These rolls, a recipe carefully crafted after months of testing and retesting, are the dinner roll form of a warm, freshly baked flatbread, dipped first in olive oil then dabbed a bit of flaky sea salt.
Fed starter or active: the starter should have doubled in size after feeding some 6 or so hours prior. You’ll use it at the stage you would if you were making a loaf of sourdough.
Olive oil: There’s olive oil in the dough, spread between the layers and brushed onto it so this is when you use something that’s very good tasting! I use Costco’s Organic Olive Oil.
Greek Yogurt: Plain (no flavor); either full or 0% fat will work fine. If you are using a non-greek yogurt the dough will lack some structure.
Honey: There’s not much of it, unless you want to drizzle some over the finished rolls when you are done, and it mainly serves to help activate the yeast and give the rolls a hint of sweetness.
Flour: All purpose flour, of at least 11% protein content. Bread flour makes the rolls a bit too chewy.
Yeast: I use active dry but you can swap with instant if that’s all you have. No adjustments necessary (the dough might rise a little faster).
Flaked sea salt: This is for the topping, it gives the rolls the taste of fresh bread being dipped in olive oil and salt which is really wonderful. It can also be used between the layers before you roll the strips for added flavor.
Some six to 12 hours before you are going to make the dough, feed your starter. We want to use it while it’s active.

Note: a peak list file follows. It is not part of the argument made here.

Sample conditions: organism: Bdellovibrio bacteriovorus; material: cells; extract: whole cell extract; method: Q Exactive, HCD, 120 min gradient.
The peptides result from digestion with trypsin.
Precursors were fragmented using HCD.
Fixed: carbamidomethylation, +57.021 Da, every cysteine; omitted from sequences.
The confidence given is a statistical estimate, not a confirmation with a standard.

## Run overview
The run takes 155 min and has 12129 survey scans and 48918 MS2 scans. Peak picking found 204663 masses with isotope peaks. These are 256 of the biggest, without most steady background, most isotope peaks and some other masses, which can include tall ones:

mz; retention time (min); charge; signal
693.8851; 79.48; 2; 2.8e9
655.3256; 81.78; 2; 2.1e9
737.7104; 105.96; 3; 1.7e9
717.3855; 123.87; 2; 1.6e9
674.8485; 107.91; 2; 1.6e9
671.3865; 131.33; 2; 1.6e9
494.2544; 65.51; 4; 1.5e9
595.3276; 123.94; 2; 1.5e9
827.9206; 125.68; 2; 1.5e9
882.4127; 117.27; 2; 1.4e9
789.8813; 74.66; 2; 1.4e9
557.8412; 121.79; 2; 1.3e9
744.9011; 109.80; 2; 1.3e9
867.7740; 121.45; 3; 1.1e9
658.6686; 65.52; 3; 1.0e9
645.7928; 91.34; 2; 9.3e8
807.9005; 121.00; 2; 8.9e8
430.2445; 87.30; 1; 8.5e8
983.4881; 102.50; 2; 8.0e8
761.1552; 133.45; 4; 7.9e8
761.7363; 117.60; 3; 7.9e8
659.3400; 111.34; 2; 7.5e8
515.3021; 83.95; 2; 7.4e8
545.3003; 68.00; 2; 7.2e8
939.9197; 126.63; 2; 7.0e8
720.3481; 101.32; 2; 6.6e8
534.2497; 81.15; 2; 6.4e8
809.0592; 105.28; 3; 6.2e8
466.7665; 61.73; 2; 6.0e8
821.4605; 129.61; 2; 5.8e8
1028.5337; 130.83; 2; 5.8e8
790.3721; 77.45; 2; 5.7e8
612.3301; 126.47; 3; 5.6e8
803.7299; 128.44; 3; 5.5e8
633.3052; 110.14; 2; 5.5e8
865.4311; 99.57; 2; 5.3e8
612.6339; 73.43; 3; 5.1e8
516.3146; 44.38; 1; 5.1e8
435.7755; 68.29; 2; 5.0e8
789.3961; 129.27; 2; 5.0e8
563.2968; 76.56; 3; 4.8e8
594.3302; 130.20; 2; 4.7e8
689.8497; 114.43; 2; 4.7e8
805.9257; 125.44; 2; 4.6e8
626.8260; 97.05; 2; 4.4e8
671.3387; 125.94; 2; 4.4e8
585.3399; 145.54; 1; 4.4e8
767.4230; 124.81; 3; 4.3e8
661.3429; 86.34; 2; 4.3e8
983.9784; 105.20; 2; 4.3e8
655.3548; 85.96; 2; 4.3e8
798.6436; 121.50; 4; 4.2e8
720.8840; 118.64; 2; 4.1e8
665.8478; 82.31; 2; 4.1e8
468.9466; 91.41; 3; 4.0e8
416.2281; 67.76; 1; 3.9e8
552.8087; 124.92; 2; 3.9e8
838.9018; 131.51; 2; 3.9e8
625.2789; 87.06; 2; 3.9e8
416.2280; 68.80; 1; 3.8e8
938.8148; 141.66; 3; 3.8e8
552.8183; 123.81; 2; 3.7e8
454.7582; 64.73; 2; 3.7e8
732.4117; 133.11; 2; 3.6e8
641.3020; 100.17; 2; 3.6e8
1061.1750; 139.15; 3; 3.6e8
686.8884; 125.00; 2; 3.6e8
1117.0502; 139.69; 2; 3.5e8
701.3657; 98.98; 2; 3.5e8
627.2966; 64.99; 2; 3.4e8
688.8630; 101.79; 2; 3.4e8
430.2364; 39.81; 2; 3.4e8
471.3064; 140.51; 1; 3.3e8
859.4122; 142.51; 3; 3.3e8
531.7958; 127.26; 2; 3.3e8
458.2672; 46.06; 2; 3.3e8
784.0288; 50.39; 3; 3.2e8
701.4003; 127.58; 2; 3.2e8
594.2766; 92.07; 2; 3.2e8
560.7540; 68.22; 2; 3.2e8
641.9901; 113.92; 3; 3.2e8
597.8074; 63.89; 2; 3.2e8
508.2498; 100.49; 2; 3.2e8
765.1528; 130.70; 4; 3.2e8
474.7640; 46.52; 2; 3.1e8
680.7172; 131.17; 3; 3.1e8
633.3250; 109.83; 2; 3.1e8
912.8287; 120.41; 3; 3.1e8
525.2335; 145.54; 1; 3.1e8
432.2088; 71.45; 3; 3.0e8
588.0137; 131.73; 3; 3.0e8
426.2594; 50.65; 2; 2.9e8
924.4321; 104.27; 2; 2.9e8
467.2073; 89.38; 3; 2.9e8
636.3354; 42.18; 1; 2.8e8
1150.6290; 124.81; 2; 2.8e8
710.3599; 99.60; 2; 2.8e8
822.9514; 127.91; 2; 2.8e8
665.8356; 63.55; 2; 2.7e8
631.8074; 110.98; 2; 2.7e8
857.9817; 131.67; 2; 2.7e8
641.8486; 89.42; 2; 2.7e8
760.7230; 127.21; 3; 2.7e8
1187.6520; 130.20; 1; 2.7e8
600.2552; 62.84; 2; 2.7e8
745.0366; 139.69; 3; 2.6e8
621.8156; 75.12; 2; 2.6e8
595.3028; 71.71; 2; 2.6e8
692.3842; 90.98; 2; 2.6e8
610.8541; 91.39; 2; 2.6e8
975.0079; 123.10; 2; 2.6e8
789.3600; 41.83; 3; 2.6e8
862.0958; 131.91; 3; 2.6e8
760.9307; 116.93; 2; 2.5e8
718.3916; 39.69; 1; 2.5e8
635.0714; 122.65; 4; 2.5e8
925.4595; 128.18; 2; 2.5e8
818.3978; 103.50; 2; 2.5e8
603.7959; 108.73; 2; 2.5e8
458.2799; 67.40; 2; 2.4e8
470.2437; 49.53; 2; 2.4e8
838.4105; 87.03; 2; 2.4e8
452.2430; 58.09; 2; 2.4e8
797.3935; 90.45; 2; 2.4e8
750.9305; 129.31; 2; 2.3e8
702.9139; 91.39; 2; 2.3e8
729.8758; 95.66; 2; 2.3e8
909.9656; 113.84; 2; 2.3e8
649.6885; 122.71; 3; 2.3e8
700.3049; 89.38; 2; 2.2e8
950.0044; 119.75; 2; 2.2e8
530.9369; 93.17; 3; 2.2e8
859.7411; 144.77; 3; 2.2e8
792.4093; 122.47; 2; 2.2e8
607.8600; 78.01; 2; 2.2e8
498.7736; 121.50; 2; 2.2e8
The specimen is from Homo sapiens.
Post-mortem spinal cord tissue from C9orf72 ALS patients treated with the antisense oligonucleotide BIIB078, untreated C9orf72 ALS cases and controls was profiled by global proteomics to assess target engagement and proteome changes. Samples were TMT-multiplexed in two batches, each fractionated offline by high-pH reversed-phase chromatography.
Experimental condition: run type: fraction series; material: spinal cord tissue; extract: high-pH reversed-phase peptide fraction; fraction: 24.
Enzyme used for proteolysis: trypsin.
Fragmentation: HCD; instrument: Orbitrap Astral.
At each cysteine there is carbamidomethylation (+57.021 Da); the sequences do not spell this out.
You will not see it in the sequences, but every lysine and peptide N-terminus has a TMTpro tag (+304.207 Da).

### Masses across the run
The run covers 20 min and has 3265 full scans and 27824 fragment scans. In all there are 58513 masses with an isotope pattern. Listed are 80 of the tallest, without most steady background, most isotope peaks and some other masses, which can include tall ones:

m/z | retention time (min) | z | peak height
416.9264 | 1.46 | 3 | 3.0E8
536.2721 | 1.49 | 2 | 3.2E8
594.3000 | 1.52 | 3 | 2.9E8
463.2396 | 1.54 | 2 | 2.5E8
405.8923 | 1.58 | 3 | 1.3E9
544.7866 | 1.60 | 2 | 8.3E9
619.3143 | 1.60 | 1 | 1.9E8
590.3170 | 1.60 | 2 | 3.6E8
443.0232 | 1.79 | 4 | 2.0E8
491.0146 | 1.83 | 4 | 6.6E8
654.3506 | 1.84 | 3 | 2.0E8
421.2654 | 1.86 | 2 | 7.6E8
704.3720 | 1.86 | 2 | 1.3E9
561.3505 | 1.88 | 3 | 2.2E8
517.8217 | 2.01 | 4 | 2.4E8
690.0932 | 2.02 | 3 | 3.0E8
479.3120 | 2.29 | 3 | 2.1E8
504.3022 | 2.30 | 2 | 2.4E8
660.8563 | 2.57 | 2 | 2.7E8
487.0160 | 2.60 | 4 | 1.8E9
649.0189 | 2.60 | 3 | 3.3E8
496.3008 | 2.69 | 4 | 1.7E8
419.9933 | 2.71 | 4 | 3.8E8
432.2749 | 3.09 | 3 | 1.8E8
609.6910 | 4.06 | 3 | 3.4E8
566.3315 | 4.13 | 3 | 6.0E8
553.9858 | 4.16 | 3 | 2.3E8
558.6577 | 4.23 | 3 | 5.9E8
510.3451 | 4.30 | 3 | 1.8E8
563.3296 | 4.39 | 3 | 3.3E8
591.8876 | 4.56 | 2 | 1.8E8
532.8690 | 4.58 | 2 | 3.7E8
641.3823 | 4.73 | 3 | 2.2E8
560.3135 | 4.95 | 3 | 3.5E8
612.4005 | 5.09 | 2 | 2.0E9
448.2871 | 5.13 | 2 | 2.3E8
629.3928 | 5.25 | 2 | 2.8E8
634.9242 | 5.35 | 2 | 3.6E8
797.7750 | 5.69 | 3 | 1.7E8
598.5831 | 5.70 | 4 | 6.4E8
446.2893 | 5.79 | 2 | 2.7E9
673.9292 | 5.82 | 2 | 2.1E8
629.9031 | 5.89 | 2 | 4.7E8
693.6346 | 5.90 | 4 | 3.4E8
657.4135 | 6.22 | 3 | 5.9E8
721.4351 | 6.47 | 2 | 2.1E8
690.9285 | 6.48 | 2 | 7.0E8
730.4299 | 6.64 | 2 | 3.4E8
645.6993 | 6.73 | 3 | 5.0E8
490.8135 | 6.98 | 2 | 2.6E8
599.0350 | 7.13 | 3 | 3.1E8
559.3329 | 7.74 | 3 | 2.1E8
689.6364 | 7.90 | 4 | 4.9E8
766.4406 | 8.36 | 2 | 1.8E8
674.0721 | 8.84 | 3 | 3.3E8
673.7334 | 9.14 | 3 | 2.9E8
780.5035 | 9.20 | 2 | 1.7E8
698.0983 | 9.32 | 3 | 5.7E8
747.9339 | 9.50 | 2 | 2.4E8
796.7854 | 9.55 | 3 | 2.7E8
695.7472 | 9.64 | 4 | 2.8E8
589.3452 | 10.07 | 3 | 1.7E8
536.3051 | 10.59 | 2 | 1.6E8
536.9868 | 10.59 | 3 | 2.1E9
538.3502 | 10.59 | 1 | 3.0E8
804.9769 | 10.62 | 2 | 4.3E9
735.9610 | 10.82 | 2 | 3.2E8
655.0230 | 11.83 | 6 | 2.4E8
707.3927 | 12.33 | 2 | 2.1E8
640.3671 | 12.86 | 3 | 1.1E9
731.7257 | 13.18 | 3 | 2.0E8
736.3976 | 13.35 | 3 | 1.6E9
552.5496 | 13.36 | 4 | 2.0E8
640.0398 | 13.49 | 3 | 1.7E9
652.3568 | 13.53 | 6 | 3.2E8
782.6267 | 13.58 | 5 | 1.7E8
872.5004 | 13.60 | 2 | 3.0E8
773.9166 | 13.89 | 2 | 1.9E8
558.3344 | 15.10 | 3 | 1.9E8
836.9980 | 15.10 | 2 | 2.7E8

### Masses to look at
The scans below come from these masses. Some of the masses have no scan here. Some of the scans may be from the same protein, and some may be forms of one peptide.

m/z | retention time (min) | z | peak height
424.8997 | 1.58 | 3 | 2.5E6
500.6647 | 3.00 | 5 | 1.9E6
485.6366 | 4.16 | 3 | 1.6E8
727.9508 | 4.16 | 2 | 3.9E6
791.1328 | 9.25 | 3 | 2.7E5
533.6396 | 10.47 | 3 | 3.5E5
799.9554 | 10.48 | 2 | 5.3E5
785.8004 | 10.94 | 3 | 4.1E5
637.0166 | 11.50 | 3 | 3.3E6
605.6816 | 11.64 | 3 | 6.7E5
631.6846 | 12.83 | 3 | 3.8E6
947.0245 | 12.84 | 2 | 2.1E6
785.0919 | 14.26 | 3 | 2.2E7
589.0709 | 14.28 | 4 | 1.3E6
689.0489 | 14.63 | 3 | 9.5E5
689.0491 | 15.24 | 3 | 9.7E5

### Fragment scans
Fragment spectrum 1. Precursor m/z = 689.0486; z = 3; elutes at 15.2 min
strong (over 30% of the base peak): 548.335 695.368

All the ingredients go into a mixer and the dough will be kneaded until it comes together in a tacky ball.
How do I know when the dough is done kneading?
It’s going to be quite ‘shaggy’ when you begin kneading but as the gluten develops and the dough is worked, it will form into a sticky ball.
Can I knead this dough by hand?
Yeah! It’s not as sticky as many of my other doughs and with the olive oil it is fairly easy to work with especially toward the end.
How do I know when it’s done rising?
It should be doubled in size, this can take 1-3 hours depending on the temperature of your kitchen (it takes about two in mine which is usually around 75 F).
Do the poke test: if the rolls bounce back from a gentle index finger poke, they aren’t ready. If they bounce back slowly but there’s still an indentation, they are ready to be baked.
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